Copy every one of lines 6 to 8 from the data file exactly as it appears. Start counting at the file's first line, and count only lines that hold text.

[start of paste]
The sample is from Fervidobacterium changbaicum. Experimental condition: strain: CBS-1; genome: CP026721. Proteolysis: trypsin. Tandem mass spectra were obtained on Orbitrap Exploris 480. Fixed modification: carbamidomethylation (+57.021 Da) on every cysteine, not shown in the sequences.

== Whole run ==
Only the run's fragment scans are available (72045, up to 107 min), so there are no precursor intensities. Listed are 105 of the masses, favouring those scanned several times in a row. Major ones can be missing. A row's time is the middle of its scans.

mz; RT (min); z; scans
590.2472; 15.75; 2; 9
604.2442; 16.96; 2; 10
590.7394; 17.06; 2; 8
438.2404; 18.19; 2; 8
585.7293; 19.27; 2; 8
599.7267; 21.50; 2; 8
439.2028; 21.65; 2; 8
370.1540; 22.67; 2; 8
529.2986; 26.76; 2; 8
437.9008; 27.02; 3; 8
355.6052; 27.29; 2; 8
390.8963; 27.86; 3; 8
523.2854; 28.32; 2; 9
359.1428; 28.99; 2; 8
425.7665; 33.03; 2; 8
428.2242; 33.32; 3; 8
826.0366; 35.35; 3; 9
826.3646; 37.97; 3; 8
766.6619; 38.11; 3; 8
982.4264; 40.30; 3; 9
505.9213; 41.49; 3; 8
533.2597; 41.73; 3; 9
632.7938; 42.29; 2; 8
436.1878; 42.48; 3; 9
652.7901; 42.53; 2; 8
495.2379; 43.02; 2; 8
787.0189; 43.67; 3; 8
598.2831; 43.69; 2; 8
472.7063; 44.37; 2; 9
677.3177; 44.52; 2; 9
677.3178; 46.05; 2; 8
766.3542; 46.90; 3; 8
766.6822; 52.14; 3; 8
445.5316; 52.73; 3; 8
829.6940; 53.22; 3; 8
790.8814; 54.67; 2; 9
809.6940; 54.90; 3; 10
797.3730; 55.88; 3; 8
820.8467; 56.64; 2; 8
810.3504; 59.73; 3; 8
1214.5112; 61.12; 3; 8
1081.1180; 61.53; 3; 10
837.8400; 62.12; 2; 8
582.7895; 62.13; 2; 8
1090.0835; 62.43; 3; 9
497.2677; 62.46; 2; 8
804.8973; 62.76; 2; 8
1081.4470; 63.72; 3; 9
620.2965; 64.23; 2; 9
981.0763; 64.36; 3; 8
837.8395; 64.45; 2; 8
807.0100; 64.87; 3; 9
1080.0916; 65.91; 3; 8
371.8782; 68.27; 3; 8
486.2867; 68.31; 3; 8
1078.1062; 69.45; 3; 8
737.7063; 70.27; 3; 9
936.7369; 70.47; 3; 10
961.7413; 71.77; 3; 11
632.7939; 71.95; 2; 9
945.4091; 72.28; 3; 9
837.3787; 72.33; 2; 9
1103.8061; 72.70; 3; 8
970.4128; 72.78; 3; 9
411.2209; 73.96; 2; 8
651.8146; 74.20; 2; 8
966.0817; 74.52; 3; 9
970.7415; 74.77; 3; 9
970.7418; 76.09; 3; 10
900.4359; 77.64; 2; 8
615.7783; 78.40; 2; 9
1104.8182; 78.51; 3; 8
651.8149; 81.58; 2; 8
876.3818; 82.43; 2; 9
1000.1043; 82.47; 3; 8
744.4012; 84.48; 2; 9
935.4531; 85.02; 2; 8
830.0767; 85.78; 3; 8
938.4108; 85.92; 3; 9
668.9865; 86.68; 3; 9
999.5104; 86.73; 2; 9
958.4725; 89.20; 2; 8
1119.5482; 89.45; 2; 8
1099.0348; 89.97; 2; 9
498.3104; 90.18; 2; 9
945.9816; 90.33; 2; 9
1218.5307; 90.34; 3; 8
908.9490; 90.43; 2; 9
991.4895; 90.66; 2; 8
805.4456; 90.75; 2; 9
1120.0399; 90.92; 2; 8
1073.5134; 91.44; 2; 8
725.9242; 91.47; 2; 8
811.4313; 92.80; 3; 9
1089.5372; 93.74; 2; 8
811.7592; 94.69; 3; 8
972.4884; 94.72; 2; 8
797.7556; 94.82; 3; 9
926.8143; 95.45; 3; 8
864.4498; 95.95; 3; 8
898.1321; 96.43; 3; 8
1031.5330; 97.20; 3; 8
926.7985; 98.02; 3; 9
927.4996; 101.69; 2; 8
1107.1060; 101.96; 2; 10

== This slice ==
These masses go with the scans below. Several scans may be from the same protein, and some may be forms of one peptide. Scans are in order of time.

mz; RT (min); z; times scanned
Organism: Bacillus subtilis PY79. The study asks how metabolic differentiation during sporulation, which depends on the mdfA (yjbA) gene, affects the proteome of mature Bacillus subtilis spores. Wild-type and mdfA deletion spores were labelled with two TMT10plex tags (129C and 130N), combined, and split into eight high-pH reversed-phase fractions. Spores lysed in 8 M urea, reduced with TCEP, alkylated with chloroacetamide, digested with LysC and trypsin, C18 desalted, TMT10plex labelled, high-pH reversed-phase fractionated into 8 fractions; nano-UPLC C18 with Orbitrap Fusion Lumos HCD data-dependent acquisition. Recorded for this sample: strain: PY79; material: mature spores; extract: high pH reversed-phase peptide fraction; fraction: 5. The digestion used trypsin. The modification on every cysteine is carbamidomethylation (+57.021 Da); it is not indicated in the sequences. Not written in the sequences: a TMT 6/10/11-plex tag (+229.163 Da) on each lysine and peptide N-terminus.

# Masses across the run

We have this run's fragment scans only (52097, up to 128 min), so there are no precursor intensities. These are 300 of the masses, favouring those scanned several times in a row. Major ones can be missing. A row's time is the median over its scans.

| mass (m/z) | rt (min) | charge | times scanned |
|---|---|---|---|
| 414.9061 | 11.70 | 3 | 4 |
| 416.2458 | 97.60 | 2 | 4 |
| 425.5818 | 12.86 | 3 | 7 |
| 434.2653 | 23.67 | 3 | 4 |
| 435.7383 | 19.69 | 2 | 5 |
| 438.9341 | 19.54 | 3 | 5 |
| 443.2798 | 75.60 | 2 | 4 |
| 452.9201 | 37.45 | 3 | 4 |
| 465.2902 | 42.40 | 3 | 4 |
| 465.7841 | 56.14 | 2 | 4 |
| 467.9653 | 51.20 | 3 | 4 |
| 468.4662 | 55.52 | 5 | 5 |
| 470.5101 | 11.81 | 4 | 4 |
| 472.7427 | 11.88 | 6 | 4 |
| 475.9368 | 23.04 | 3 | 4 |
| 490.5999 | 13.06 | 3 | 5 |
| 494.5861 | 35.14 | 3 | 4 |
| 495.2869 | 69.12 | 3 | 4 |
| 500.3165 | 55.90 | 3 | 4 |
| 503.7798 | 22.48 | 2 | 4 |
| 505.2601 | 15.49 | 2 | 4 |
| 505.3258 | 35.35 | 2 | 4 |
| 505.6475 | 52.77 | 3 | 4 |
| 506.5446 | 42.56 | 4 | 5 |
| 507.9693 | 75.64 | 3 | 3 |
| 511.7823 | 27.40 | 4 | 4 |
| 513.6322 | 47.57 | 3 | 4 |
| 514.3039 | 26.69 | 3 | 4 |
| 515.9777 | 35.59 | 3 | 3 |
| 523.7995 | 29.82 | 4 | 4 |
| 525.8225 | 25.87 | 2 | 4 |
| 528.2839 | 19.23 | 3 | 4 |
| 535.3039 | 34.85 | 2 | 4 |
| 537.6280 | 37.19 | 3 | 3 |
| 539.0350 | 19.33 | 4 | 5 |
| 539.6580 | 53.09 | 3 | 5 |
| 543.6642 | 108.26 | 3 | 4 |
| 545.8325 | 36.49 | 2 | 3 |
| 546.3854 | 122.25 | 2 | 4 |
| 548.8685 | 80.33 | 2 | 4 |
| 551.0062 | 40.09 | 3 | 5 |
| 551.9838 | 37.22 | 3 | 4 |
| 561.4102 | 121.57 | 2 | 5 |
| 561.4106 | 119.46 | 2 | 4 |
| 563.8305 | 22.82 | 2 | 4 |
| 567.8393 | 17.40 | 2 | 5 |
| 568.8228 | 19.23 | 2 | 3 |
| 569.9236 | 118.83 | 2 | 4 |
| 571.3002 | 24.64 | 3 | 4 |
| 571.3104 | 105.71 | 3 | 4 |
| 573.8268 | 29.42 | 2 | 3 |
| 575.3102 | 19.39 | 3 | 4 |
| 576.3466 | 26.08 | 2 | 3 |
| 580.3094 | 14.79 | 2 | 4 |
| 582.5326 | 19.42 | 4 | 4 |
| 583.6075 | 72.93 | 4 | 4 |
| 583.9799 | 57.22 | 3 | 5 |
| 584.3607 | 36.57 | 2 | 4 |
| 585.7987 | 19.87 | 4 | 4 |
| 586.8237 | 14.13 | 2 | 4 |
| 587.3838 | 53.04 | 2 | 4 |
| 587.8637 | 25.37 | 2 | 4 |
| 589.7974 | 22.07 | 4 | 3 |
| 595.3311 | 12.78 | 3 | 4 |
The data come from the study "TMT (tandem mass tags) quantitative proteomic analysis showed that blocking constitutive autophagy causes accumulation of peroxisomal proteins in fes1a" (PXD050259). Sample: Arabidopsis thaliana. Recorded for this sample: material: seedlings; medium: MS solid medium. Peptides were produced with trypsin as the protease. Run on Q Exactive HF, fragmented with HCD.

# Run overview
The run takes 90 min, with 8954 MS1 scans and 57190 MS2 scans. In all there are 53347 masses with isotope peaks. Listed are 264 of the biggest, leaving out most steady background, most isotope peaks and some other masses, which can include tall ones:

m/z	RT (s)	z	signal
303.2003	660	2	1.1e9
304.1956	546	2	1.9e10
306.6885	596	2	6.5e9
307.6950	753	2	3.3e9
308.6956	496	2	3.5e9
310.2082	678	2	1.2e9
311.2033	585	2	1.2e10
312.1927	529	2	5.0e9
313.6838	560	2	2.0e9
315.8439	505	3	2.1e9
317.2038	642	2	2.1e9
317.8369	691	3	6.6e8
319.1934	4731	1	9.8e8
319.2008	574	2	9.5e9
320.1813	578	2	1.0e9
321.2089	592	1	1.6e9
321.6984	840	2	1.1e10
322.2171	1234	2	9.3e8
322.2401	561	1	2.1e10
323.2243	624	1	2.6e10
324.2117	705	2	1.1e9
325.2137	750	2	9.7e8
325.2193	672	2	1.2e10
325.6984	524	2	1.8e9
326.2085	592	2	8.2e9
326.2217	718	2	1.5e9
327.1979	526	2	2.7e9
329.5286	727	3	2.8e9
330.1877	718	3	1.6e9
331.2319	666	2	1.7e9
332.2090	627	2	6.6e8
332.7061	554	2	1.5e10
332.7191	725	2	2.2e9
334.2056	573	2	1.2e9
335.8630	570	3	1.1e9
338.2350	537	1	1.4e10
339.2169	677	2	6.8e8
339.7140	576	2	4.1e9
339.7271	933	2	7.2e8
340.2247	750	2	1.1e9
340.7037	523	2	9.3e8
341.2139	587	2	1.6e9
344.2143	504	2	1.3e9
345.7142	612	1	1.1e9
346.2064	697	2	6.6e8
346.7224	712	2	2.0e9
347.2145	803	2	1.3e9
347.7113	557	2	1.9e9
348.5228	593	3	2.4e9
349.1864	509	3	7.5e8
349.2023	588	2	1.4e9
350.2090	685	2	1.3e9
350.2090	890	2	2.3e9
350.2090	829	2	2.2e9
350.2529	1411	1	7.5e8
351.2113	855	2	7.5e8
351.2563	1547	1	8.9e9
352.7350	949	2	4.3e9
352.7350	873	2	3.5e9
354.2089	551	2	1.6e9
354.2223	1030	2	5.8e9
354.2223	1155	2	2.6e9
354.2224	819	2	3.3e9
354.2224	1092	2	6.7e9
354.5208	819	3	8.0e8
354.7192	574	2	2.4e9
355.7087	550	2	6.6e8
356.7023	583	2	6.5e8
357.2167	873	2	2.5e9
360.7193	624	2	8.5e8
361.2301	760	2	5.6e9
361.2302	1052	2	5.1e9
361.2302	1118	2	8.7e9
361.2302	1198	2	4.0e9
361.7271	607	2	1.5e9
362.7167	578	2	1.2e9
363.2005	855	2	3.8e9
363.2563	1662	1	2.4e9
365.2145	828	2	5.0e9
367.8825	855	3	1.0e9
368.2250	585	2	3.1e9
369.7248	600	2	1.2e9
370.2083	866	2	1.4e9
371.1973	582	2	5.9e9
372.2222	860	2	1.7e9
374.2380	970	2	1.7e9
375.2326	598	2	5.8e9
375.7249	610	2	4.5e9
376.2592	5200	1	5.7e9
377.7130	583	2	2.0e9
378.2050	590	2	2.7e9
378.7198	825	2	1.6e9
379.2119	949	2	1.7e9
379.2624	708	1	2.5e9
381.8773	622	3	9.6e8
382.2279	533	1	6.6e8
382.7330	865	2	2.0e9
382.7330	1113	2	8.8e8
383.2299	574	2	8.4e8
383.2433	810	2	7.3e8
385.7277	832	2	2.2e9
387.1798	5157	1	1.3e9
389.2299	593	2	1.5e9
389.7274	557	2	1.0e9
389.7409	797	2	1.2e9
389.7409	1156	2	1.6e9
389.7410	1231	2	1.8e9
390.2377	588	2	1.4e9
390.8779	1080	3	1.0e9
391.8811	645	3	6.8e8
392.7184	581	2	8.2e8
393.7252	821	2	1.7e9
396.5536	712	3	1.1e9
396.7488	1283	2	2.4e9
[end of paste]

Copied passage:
604.2442; 16.96; 2; 10
590.7394; 17.06; 2; 8
438.2404; 18.19; 2; 8